KUALA LUMPUR: The federal government is mulling the B10 biodiesel blend implementation in the second half of 2019 (2H19), according to Nikkei Markets.
Quoting Deputy Primary Industries Minister Shamsul Iskandar Md Akin, the news wire reported yesterday that the ministry is in discussions with industry stakeholders including vehicle manufacturers.
“We are still working towards B10 because we have a lot of stockpile to clear and want to increase the price [of palm oil]. We must have warranty from car manufacturers that this B10 diesel is alright to be used for cars,” he reportedly said. Currently, the country has a B7 mandate, consisting 7% palm oil and 93% diesel.
In March, theedgemarkets.com reported that Malaysian Biodiesel Association president UR Unnithan said Malaysia could see its current B7 biodiesel mandate rise to 10% for the transportation sector after the 14th general election, as the implementation requires political will.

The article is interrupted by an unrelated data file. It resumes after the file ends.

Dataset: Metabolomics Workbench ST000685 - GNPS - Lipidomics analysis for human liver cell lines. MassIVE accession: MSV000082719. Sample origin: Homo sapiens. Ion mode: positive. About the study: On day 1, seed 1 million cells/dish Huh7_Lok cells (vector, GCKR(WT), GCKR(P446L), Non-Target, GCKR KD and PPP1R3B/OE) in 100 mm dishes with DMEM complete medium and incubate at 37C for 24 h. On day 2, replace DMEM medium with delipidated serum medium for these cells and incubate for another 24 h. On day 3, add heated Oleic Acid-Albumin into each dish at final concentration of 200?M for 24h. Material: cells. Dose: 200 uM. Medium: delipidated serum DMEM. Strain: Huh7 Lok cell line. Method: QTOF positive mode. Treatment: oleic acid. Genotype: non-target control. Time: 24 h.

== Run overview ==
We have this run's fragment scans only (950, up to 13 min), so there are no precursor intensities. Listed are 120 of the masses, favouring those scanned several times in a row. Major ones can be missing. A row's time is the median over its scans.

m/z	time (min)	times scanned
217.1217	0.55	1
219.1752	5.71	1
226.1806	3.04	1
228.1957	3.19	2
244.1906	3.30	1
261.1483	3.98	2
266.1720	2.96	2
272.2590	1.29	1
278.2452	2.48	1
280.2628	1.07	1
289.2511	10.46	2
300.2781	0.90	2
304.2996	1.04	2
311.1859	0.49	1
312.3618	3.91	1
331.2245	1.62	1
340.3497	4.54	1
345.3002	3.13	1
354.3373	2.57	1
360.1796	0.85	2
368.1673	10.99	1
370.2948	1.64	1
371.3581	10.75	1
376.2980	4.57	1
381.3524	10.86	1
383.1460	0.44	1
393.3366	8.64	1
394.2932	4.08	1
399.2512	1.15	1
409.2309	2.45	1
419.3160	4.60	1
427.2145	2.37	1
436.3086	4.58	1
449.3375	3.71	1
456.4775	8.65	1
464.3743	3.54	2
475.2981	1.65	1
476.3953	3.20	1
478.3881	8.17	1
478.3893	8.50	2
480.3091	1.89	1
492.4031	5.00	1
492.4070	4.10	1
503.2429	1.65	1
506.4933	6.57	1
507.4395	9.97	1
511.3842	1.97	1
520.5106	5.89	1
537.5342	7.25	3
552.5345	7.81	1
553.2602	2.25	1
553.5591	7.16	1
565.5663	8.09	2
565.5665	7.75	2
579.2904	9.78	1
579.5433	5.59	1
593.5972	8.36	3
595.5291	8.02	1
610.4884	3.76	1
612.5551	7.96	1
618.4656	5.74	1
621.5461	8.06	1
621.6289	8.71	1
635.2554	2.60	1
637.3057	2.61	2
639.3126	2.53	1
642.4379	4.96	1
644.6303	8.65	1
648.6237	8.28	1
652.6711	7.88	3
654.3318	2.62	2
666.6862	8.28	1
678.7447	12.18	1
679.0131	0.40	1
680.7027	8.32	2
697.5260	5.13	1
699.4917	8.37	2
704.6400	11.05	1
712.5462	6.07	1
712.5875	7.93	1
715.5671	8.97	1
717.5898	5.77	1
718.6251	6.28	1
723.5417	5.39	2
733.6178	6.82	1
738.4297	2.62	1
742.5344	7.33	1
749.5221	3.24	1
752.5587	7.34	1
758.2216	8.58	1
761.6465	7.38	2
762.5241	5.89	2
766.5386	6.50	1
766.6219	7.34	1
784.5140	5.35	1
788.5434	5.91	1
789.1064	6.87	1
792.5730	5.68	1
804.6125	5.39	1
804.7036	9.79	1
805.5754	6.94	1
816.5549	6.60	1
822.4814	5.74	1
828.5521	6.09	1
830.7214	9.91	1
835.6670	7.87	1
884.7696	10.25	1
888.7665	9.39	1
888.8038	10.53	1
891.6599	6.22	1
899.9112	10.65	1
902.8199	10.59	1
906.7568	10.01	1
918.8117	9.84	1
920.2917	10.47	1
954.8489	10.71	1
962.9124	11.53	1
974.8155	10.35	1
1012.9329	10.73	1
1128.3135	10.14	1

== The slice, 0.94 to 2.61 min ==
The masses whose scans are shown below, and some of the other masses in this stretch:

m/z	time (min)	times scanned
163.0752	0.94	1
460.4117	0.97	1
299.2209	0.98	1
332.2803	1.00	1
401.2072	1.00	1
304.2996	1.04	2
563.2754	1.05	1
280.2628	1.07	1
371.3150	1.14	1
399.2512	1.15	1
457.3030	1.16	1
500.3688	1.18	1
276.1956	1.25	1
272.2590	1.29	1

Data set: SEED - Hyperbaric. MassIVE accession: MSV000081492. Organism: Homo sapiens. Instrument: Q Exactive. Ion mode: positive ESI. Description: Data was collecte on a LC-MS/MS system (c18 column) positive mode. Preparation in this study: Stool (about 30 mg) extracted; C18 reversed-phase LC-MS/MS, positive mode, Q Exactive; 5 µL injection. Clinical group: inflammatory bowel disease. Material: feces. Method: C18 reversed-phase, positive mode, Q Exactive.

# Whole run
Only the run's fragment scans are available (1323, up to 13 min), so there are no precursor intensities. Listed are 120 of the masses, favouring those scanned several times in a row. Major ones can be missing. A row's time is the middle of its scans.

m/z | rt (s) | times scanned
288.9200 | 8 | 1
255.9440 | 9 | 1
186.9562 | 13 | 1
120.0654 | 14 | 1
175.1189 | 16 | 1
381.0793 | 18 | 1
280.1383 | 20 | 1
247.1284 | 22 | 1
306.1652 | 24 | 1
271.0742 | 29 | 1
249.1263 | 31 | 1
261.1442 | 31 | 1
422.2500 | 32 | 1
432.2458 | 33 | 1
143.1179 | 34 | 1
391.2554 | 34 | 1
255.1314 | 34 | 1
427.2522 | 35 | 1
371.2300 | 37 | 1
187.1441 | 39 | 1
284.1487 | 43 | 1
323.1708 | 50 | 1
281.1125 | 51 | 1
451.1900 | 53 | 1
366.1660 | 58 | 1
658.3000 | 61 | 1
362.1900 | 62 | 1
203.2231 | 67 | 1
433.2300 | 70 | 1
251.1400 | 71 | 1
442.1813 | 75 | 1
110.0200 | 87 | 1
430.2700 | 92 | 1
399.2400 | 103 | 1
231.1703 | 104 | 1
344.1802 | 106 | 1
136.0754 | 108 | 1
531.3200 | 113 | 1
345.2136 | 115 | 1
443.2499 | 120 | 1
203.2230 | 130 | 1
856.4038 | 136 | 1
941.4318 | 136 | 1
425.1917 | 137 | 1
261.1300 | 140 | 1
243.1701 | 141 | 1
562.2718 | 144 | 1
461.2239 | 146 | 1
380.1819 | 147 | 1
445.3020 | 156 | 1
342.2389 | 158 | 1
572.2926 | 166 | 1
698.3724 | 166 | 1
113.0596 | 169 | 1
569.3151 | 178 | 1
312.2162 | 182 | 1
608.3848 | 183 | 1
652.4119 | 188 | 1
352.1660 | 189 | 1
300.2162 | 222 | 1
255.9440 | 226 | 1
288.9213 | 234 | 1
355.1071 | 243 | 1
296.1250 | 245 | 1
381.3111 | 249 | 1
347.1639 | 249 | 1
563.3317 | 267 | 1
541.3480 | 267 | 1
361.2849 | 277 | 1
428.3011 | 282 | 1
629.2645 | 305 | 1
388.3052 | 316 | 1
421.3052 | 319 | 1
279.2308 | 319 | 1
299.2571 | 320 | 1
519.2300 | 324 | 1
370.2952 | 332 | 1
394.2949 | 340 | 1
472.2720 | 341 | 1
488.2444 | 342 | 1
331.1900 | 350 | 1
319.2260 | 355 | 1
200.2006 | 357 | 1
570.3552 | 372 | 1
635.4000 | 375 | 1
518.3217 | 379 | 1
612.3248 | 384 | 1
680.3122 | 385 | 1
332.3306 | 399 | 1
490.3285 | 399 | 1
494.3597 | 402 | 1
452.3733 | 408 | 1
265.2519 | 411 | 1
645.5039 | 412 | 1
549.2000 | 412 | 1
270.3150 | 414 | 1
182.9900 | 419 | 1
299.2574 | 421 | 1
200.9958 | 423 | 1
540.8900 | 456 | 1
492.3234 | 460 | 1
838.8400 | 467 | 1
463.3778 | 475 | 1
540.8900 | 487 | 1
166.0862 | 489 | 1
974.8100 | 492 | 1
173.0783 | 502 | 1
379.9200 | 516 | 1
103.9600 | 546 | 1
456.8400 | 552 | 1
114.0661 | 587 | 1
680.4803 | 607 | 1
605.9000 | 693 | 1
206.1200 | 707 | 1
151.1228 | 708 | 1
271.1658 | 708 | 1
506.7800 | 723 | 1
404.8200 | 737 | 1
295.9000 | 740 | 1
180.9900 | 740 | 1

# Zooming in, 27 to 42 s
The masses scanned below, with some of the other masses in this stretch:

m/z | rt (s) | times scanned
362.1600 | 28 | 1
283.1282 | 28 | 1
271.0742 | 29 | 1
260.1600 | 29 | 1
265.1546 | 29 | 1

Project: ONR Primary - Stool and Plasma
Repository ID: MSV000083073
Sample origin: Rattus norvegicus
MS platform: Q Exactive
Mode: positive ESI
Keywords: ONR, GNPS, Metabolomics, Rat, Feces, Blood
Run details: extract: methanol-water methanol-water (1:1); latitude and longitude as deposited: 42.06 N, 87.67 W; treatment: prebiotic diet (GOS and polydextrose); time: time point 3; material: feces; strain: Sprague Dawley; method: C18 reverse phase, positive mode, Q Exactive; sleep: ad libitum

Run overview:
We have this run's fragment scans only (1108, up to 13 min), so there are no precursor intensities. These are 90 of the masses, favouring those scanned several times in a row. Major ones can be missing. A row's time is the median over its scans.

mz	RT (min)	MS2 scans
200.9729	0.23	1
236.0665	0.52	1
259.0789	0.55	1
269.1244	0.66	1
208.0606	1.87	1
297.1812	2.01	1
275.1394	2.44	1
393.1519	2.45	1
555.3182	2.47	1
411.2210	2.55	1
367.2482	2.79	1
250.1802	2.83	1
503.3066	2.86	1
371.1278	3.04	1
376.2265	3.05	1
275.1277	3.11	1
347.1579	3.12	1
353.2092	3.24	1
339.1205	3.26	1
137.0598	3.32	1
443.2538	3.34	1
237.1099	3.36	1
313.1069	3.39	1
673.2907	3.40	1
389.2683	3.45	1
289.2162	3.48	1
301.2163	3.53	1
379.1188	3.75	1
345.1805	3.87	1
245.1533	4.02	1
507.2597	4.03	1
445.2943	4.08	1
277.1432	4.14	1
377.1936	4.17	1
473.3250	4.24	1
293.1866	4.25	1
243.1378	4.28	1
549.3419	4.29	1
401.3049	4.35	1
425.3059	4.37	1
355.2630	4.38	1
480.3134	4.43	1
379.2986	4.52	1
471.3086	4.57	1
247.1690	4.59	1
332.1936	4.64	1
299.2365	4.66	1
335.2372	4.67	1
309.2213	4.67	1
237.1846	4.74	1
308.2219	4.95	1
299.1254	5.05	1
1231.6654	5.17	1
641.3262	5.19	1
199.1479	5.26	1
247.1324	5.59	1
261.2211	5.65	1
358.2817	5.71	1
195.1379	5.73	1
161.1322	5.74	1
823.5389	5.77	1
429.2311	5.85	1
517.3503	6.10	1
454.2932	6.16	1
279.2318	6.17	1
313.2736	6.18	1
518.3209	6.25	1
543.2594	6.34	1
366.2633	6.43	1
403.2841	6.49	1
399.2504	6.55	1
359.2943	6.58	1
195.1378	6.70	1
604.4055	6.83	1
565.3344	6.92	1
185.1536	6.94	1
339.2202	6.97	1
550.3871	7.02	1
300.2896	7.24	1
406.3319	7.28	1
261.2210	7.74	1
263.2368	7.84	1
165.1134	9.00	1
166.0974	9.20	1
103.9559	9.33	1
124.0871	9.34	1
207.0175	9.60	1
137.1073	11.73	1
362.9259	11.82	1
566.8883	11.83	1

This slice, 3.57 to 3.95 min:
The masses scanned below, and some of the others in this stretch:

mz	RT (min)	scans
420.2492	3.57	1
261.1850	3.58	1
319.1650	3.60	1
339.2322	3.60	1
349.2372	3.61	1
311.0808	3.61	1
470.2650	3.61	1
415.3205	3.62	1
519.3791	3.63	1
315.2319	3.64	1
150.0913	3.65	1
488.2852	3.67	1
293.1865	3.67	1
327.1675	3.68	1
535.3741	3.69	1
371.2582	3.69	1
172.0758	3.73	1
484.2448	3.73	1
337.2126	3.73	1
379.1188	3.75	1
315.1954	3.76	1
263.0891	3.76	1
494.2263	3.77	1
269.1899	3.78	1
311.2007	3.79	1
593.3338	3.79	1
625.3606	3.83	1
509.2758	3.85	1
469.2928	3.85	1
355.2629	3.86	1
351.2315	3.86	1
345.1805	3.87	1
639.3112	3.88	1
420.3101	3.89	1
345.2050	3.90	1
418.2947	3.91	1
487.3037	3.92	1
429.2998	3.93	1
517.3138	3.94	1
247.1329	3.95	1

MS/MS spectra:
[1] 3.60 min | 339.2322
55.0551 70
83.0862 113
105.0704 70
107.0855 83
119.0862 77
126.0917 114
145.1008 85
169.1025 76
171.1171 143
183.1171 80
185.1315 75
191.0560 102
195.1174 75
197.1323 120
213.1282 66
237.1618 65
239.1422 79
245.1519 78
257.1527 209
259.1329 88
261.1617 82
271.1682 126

Unnithan, Sumwin Solutions Malaysia Sdn Bhd founder and group chief executive officer, said the mandate would create better demand and floor price for crude palm oil (CPO).
The B10 programme was launched in 2013 to increase palm oil consumption as the commodity price faced downward pressure due to increasing inventory.
However, the programme was deferred multiple times due to concerns over the potential damage to vehicles’ engines, which may not fall under manufacturers’ warranty although this was disputed by biodiesel producers.
The B5 programme only began on June 1, 2011 although the initial roll-out was planned for 2008.